If the therapeutic potential of human embryonic stem (ES) cells is to be realized, the ability to produce pluripotent stem cells with defined genetic backgrounds is essential. Pluripotent cells, through differentiation, have the ability to become any cell type. For basic and applied research, access to human ES cells derived from patients with specific diseases would be very valuable. In a more therapeutic setting, the ability to isolate differentiated cells from an individual patient and reprogram these cells to a pluripotent, stem-like state may ultimately lead to truly personalized medicine. Thus, an understanding of the genes that establish and maintain the pluripotent state of human ES cells is critical to future medical applications.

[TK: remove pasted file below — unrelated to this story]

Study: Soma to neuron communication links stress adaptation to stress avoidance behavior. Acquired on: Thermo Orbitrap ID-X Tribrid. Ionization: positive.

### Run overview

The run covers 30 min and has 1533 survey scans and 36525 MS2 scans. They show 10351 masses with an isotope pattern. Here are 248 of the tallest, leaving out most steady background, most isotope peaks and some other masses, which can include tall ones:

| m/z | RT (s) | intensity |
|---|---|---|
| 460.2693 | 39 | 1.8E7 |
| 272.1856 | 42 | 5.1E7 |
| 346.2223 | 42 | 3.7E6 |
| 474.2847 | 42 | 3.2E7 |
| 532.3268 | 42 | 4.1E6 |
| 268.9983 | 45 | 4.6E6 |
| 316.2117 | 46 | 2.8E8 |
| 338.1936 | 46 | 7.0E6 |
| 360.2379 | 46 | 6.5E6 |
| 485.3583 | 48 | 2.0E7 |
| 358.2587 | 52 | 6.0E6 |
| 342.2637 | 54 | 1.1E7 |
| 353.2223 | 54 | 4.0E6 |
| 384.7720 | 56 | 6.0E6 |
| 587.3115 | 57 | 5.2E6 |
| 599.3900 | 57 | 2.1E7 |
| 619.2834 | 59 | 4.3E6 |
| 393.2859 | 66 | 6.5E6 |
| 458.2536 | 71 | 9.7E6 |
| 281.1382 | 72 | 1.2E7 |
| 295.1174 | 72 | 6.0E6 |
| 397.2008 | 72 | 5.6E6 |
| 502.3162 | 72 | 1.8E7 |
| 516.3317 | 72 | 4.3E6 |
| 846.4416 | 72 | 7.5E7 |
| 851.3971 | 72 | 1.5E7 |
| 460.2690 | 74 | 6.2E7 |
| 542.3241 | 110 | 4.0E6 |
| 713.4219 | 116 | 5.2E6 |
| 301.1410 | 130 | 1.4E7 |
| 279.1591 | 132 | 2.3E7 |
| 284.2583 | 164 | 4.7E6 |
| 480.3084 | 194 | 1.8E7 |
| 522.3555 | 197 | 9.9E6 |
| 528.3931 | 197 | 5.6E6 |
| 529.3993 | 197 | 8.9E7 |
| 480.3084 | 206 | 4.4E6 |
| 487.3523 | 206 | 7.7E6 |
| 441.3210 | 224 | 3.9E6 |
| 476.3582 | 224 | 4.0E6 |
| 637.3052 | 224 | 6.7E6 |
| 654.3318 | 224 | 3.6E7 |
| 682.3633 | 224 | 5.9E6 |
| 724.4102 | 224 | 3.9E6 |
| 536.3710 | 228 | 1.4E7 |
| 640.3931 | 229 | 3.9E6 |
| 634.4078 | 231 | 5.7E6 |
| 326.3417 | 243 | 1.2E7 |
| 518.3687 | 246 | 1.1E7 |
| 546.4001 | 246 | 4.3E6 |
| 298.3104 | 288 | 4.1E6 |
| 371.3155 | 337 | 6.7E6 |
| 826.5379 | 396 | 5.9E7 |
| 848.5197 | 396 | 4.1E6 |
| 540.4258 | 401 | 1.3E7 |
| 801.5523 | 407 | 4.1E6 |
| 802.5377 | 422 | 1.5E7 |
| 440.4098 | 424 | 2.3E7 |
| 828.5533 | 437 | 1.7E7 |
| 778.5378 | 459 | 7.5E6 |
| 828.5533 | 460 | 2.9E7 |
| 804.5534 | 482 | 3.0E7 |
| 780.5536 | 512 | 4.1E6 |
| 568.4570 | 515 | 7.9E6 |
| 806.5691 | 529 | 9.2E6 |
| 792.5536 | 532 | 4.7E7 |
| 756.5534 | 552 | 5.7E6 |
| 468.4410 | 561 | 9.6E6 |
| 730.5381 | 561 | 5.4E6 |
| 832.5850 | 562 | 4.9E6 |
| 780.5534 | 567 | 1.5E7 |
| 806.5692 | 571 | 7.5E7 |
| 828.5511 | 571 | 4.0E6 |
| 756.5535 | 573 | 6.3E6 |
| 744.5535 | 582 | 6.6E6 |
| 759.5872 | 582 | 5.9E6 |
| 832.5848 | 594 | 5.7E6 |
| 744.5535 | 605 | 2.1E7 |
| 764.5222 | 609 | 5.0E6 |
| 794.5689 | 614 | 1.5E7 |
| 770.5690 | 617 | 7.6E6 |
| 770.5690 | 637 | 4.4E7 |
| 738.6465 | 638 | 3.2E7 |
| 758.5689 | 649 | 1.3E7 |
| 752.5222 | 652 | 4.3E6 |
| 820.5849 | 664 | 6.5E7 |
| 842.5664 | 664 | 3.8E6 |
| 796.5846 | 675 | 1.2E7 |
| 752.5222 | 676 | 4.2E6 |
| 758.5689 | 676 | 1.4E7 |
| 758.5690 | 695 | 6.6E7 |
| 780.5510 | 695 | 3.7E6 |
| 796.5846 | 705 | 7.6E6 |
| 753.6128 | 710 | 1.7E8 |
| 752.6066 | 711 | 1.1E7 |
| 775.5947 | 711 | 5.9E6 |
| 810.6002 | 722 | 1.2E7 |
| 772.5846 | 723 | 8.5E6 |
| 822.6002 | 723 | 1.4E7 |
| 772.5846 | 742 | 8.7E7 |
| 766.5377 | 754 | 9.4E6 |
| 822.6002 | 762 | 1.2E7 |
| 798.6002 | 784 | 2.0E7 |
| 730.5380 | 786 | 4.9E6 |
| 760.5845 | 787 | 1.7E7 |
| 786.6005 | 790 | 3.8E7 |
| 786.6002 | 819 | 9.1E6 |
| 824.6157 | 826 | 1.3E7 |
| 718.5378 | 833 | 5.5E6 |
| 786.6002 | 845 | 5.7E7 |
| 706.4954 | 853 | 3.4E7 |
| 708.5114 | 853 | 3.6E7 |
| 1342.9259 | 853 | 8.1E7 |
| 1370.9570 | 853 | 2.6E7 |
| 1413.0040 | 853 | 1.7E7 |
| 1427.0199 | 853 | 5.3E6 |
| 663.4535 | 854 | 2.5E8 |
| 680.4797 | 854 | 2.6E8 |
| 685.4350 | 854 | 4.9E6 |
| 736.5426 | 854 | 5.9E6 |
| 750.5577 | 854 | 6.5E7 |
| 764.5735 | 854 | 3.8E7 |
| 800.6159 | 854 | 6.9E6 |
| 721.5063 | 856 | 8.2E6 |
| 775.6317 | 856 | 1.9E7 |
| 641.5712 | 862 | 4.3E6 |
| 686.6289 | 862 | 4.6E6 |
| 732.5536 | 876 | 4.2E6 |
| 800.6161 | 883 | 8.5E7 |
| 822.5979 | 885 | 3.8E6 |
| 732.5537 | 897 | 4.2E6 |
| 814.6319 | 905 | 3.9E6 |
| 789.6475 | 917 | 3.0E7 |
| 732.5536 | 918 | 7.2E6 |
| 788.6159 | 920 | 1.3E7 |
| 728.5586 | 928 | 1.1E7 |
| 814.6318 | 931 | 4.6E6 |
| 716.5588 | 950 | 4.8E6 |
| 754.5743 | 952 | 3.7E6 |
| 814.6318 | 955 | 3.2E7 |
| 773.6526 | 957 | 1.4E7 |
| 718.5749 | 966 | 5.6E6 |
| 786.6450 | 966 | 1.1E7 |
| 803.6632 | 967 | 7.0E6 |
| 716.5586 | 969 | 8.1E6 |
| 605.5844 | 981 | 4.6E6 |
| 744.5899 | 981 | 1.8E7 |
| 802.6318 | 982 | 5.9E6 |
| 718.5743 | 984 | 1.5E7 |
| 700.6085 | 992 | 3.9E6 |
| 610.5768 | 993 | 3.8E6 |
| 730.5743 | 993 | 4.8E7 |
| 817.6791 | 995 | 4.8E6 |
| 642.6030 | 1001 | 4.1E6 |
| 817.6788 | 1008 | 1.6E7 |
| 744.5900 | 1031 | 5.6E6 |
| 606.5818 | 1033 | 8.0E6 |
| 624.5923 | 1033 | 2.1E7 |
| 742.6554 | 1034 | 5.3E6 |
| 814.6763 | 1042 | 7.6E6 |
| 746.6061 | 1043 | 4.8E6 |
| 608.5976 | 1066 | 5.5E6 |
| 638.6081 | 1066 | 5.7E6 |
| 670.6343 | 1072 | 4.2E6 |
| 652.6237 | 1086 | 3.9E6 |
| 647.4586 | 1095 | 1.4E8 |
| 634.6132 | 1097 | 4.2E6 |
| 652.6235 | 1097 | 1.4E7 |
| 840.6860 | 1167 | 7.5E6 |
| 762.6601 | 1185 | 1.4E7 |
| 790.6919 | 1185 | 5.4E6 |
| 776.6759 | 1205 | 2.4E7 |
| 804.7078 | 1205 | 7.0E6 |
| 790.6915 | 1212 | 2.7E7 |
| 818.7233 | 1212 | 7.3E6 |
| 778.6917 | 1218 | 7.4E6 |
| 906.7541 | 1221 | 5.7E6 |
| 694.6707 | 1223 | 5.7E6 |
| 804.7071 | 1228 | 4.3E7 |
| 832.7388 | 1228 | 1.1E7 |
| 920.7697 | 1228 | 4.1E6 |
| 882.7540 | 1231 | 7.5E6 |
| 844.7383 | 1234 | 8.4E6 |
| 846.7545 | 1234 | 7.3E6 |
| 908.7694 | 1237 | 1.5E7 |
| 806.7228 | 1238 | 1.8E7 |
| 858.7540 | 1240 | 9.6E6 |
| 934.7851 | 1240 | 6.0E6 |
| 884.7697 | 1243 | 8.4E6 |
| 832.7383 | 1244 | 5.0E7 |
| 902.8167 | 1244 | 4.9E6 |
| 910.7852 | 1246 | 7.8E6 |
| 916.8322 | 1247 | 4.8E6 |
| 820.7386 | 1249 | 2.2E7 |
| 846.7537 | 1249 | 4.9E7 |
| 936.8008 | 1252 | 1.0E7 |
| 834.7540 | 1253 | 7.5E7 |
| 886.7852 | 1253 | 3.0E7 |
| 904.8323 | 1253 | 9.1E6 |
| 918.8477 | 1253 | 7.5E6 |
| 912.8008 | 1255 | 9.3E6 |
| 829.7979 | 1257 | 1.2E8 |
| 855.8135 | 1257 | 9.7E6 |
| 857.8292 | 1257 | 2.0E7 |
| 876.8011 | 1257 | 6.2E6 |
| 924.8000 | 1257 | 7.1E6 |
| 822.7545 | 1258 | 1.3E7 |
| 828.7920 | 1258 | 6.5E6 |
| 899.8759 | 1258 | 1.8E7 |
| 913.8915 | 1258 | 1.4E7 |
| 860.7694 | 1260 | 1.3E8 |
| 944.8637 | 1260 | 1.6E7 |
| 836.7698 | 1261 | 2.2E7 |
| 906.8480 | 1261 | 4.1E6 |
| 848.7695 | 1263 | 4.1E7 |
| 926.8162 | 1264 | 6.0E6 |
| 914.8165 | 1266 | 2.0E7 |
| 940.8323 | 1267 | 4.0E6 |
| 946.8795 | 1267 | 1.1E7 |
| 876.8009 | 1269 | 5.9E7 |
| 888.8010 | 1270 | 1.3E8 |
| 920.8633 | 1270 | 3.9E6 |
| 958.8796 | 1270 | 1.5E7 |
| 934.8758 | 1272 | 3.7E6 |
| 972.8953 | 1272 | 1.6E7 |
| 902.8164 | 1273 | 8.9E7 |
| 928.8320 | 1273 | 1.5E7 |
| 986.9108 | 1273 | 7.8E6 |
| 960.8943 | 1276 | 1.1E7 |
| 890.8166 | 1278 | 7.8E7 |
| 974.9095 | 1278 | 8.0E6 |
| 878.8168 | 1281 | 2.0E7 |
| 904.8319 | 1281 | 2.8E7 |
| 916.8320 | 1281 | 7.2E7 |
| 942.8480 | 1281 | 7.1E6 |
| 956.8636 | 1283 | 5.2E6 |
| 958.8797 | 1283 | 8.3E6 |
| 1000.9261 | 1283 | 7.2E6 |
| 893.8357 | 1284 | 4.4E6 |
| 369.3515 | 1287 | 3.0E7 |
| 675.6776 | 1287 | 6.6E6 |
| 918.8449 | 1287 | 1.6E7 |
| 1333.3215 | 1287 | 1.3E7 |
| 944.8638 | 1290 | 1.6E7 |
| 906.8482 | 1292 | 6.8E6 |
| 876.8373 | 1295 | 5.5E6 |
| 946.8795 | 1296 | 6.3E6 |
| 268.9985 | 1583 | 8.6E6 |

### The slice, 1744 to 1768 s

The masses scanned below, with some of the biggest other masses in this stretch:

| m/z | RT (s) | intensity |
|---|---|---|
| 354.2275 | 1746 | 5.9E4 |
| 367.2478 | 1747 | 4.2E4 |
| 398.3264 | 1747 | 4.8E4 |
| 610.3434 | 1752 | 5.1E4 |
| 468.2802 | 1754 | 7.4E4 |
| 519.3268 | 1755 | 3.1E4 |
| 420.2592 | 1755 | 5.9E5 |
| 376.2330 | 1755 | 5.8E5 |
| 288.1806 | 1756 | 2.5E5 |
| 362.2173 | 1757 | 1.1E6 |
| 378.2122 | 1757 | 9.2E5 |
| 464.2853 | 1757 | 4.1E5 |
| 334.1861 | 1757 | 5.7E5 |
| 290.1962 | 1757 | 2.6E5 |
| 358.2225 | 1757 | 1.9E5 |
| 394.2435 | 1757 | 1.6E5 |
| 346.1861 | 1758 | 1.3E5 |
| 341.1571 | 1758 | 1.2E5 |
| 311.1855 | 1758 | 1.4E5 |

The overall goal of this research program was to establish experimental protocols to efficiently reprogram differentiated human cells into a pluripotent state. We have recently developed a new technology for regulating protein expression in human cells, and this technology allowed us to regulate the expression levels of the reprogramming proteins with excellent control.
We showed that we could successfully reprogram differentiated cells using our destabilizing domain technology. However, the overall efficiency of this process was lower than reprogramming with unfused versions of the same proteins. Our studies suggest that fusing our destabilizing domain to the C-terminus of the Oct4 protein affects its ability to function properly and results in lower reprogramming efficiency.